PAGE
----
There’s an unofficial adage in journalism that three similar events make a story. One car wreck at a particular intersection is an accident. Two accidents are an unfortunate coincidence. Three times is a trend — and an issue to discuss and address.
So it was hard not to start worrying when three different guests — an entrepreneur, a former regulator and a longtime financial services consultant — mentioned the same potential fear on Promontory Network’s podcast “Banking with Interest.” They all worried that rising economic inequality, which has been exacerbated by the Covid-19 crisis, could spur widespread social unrest beyond anything we’ve seen to date.
“Things can go really bad,” entrepreneur and Shark Tank costar Mark Cuban told me in April, well before the brutal police killing of George Floyd in late May sparked nationwide protests in response to racial injustice and inequality. “We’ve seen riots. We’ve seen small businesses burn down.”
One recent warning came from Karen Shaw Petrou, managing partner of Federal Financial Analytics. Petrou is one of the most thoughtful voices in the financial services industry; since 2018, she has been adamant that income inequality is an increasing — and underappreciated — risk to the financial system.
“You have empirical and theoretical evidence that the more economically unequal a nation is, the more fragile its financial system,” Petrou told me in June. “I worry… that prolonged economic inequality, combined with the kinds of crises it keeps precipitating, will also lead to rage. History is not inspiring on the topic of what happens to societies with profound inequality.”
John Hope Bryant, the founder, chairman and CEO of Operation Hope, a not-for-profit dedicated to financial literacy and economic inclusion, agreed.
“Societies don’t crater from the top down,” he told me. “They crater from the bottom in. You cannot have 1% doing great, 15% doing pretty good and 80% plus doing pretty crappy and expect that to be sustainable.”
They are hardly alone. Both Citigroup CEO Michael Corbat and JPMorgan Chase & Co. Chairman and CEO Jamie Dimon flagged economic inequality as a growing threat to financial and political stability. And Brian Brooks, Acting Comptroller at the Office of the Comptroller of the Currency, acknowledged to me that systemic inequities need to be addressed.
“People are not actually crying out because the system is a terrible system, right? They’re crying out because the system that has worked for a bunch of people has totally excluded other people for a fairly long period of time,” he told me. “And the banking system can fix that.”
Among other things, Brooks wants to reexamine how credit scores are calculated and how current models shut minority Americans out of the finance system.
Economic inequality predates the spread of the coronavirus. The wealth gap between the richest and poorest families more than doubled from 1989 to 2016, according to the Pew Research Center. The data is particularly grim for African Americans. The average wealth of white households was seven times the average of black households in 2016, according to a recent post by Petrou. White Americans owned 85% of U.S. household wealth at the end of 2019, she wrote, while Black Americans held just 4.2%.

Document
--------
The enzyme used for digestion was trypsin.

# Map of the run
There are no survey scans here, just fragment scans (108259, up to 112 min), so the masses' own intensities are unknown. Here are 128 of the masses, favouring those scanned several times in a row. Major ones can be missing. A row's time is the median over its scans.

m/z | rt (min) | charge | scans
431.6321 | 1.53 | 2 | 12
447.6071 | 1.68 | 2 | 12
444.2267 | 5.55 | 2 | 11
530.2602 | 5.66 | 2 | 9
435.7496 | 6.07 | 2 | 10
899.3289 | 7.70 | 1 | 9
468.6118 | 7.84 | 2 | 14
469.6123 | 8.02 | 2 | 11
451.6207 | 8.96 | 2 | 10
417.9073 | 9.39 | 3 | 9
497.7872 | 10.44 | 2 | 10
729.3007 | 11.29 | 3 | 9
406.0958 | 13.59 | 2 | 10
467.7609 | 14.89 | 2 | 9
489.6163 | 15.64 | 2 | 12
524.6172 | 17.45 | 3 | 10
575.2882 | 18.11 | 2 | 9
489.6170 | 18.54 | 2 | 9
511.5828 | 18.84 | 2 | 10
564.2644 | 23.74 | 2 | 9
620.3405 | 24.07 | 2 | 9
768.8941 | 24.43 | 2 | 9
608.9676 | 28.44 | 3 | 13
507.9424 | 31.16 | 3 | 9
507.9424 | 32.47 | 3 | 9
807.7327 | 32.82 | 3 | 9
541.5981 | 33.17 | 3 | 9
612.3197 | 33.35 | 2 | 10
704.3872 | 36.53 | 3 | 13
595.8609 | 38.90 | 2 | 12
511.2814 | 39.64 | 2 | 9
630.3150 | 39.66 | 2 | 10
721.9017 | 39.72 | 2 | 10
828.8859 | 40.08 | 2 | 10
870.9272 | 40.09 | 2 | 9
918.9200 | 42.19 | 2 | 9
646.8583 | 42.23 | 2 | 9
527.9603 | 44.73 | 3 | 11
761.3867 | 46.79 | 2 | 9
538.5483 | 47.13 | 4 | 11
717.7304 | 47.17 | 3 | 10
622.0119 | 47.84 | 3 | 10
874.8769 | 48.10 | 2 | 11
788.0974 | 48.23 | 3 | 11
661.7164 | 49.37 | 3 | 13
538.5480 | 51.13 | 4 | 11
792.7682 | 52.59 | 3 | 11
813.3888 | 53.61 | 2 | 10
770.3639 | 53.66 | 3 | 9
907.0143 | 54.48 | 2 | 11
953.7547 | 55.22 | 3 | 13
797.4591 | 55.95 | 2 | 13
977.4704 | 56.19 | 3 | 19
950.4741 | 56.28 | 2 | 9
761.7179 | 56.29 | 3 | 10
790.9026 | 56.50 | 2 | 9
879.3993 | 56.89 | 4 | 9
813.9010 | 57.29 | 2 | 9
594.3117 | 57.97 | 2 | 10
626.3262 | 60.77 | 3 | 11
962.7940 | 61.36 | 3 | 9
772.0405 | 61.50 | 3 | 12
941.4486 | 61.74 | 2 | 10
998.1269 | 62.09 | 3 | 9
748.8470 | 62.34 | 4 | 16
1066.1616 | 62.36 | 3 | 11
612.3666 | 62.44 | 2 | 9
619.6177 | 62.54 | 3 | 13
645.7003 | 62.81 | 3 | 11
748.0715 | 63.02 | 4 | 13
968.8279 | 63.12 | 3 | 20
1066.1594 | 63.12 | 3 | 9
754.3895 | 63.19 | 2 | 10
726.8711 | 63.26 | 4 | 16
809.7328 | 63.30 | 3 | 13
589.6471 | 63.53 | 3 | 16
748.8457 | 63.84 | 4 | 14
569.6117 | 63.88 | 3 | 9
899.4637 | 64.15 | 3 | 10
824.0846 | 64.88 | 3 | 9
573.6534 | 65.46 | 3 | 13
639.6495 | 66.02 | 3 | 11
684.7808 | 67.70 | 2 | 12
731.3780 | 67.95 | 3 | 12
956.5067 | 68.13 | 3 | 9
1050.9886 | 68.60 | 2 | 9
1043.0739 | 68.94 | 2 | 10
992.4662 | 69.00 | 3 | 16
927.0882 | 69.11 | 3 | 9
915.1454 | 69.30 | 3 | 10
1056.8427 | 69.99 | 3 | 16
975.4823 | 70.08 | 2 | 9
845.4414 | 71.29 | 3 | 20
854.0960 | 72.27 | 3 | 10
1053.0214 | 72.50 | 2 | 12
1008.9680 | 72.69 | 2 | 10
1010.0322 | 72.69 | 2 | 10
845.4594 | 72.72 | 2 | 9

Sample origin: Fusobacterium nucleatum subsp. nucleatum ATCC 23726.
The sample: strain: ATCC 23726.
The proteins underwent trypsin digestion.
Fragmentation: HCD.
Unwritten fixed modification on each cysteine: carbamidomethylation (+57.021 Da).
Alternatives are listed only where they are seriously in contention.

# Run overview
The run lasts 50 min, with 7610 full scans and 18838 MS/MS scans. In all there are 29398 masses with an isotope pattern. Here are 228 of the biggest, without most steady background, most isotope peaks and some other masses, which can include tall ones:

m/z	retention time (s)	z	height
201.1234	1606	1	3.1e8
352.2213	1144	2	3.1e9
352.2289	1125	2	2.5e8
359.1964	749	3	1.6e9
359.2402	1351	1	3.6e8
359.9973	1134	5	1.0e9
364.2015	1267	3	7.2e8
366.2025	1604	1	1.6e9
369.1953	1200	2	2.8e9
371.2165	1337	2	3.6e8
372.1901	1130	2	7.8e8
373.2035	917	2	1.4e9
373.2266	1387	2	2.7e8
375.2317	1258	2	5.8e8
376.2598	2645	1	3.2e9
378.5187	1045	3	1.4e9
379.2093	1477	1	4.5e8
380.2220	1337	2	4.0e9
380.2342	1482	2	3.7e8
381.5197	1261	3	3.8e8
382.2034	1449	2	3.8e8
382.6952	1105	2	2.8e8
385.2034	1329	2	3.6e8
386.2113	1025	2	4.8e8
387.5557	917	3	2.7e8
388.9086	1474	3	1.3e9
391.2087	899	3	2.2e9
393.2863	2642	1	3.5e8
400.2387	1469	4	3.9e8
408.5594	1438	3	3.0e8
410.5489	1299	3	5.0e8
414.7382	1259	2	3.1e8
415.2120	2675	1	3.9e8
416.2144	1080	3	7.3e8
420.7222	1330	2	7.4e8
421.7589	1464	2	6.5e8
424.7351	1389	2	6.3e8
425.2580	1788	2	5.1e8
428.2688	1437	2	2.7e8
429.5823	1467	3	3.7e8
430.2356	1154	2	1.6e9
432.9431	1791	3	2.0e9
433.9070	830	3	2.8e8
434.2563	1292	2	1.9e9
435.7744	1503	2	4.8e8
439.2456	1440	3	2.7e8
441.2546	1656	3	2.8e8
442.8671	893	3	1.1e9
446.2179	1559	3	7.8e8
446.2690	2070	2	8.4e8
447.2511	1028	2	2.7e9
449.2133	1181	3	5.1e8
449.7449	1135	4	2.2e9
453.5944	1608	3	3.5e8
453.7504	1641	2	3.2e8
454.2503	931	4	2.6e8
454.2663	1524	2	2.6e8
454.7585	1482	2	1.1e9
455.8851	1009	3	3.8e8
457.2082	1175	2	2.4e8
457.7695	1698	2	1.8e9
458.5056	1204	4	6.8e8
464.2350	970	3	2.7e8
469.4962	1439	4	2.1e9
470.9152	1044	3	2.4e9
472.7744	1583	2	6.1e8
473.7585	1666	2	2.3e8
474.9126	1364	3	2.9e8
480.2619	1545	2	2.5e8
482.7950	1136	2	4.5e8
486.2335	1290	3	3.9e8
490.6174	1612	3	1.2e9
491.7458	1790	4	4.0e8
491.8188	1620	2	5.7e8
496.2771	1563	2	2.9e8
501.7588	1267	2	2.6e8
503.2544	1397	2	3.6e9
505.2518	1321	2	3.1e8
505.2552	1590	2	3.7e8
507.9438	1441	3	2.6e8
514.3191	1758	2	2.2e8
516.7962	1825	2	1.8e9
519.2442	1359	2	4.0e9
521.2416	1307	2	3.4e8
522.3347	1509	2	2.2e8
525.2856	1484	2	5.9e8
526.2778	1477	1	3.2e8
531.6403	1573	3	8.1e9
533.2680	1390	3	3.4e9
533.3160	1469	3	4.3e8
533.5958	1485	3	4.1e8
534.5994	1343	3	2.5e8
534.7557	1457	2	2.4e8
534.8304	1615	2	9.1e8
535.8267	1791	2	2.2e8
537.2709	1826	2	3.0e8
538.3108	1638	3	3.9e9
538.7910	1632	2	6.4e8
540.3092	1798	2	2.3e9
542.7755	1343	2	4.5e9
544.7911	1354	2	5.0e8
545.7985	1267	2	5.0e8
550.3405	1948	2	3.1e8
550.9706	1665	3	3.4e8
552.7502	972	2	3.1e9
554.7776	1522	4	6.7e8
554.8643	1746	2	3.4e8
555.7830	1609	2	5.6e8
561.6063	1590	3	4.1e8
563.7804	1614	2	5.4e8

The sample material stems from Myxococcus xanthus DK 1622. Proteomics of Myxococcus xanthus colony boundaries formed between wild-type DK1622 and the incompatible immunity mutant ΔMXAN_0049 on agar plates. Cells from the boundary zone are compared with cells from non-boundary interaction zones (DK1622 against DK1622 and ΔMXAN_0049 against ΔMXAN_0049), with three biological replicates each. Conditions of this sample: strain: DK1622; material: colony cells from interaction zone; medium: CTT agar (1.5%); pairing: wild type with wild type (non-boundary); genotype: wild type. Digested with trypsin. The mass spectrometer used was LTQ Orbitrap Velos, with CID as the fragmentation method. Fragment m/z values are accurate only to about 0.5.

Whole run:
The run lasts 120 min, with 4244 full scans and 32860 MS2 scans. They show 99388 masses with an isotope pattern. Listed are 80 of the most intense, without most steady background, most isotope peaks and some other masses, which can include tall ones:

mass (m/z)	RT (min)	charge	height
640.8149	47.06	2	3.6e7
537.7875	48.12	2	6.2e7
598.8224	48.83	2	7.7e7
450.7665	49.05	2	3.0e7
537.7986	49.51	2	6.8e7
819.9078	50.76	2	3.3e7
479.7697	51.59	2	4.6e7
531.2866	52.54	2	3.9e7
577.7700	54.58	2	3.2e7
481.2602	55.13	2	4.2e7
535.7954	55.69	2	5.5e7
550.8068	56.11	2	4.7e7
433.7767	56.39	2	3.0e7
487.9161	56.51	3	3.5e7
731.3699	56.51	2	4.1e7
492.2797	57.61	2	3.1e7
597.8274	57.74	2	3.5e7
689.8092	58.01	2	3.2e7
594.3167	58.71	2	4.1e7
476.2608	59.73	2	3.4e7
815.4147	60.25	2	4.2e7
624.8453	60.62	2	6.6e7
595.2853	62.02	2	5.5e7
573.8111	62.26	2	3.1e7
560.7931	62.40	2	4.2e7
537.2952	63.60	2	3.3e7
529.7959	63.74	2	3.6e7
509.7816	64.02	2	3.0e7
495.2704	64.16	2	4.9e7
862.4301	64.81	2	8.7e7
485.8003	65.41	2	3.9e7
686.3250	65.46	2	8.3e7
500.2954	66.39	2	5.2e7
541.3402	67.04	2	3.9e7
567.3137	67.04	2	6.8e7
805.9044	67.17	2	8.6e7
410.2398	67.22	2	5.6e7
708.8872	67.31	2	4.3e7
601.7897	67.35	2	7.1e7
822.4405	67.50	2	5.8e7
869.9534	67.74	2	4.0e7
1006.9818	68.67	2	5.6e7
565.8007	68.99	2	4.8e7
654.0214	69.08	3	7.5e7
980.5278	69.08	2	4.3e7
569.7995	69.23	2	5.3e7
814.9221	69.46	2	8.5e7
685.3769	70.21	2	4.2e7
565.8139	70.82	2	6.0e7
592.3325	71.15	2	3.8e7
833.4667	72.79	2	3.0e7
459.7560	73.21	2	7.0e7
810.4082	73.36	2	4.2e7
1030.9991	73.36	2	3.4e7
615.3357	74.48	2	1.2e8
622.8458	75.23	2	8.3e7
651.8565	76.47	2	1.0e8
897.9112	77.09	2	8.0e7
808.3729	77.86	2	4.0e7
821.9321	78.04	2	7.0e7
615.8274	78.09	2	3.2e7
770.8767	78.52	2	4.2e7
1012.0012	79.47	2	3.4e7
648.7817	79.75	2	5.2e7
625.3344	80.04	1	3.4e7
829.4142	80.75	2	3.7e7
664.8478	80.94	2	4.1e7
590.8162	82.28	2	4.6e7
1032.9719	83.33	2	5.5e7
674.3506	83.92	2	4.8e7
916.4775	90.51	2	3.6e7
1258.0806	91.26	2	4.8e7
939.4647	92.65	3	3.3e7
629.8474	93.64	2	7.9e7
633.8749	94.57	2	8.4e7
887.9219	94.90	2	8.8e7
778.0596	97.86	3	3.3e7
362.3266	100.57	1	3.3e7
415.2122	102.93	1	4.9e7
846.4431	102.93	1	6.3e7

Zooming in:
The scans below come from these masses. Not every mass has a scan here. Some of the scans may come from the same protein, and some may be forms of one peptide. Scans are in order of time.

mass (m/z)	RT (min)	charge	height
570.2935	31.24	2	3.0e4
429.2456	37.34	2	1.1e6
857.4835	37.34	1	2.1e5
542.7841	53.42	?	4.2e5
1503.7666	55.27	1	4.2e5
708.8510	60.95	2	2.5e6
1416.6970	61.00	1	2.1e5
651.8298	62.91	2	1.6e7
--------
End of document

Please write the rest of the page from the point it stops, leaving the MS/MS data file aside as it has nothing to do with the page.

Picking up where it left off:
But the coronavirus crisis is set to make the problem far worse.
“Low-income households have experienced, by far, the sharpest drop in employment, while job losses of African-Americans, Hispanics, and women have been greater than that of other groups,” Federal Reserve Chairman Jerome Powell told lawmakers recently. “If not contained and reversed, the downturn could further widen gaps in economic well-being that the long expansion had made some progress in closing.”
There are proposed solutions. Petrou has called for the creation of an “Equality Bank,” controlled by a consortia of banking companies to “rewrite the profit equation to serve low- and moderate-income households.” This bank could offer short-term, low-dollar loans to consumers through the banking system, without the often-onerous rates and terms of existing products like payday loans.
Bryant has called for a new Marshall Plan to combat the problem, including calling for a universal income for workers making less than $60,000 per year, a national financial literacy mandate, and a redesigned education system that includes a free college education for most students.
“You need a mass of people to be highly educated,” Bryant said. “This is not rocket science. It’s the radical movement of common sense. As you educate more people, and raise credit scores along with it, you get more economic energy. You get more small business startups, you get more job creation. You get higher educational engagement. You get better skilled workers. You get less societal friction. This is an investment, not a giveaway.”
Brooks, meanwhile, has said the OCC is set to launch a pilot project designed to bring together banks, civil rights organizations and academics to tackle wealth creation. Cuban has talked about creating jobs to track and trace the spread of the virus in the short-term and pushed for government investments in low-income housing and companies offering stock to employees so that they have a stake in a firm’s success.
Tackling economic inequality hasn’t been a high priority for many in banking and government. That needs to change — and soon. While people may reasonably disagree on the right solution to this issue, most are of the same mind when it comes to what happens if we don’t try to address it.
We need to lift people “from the bottom-up,” Cuban told me. “We have never thought like that in the past, and we need to. Because if we don’t, oh my goodness … If we screw up, it could get ugly.”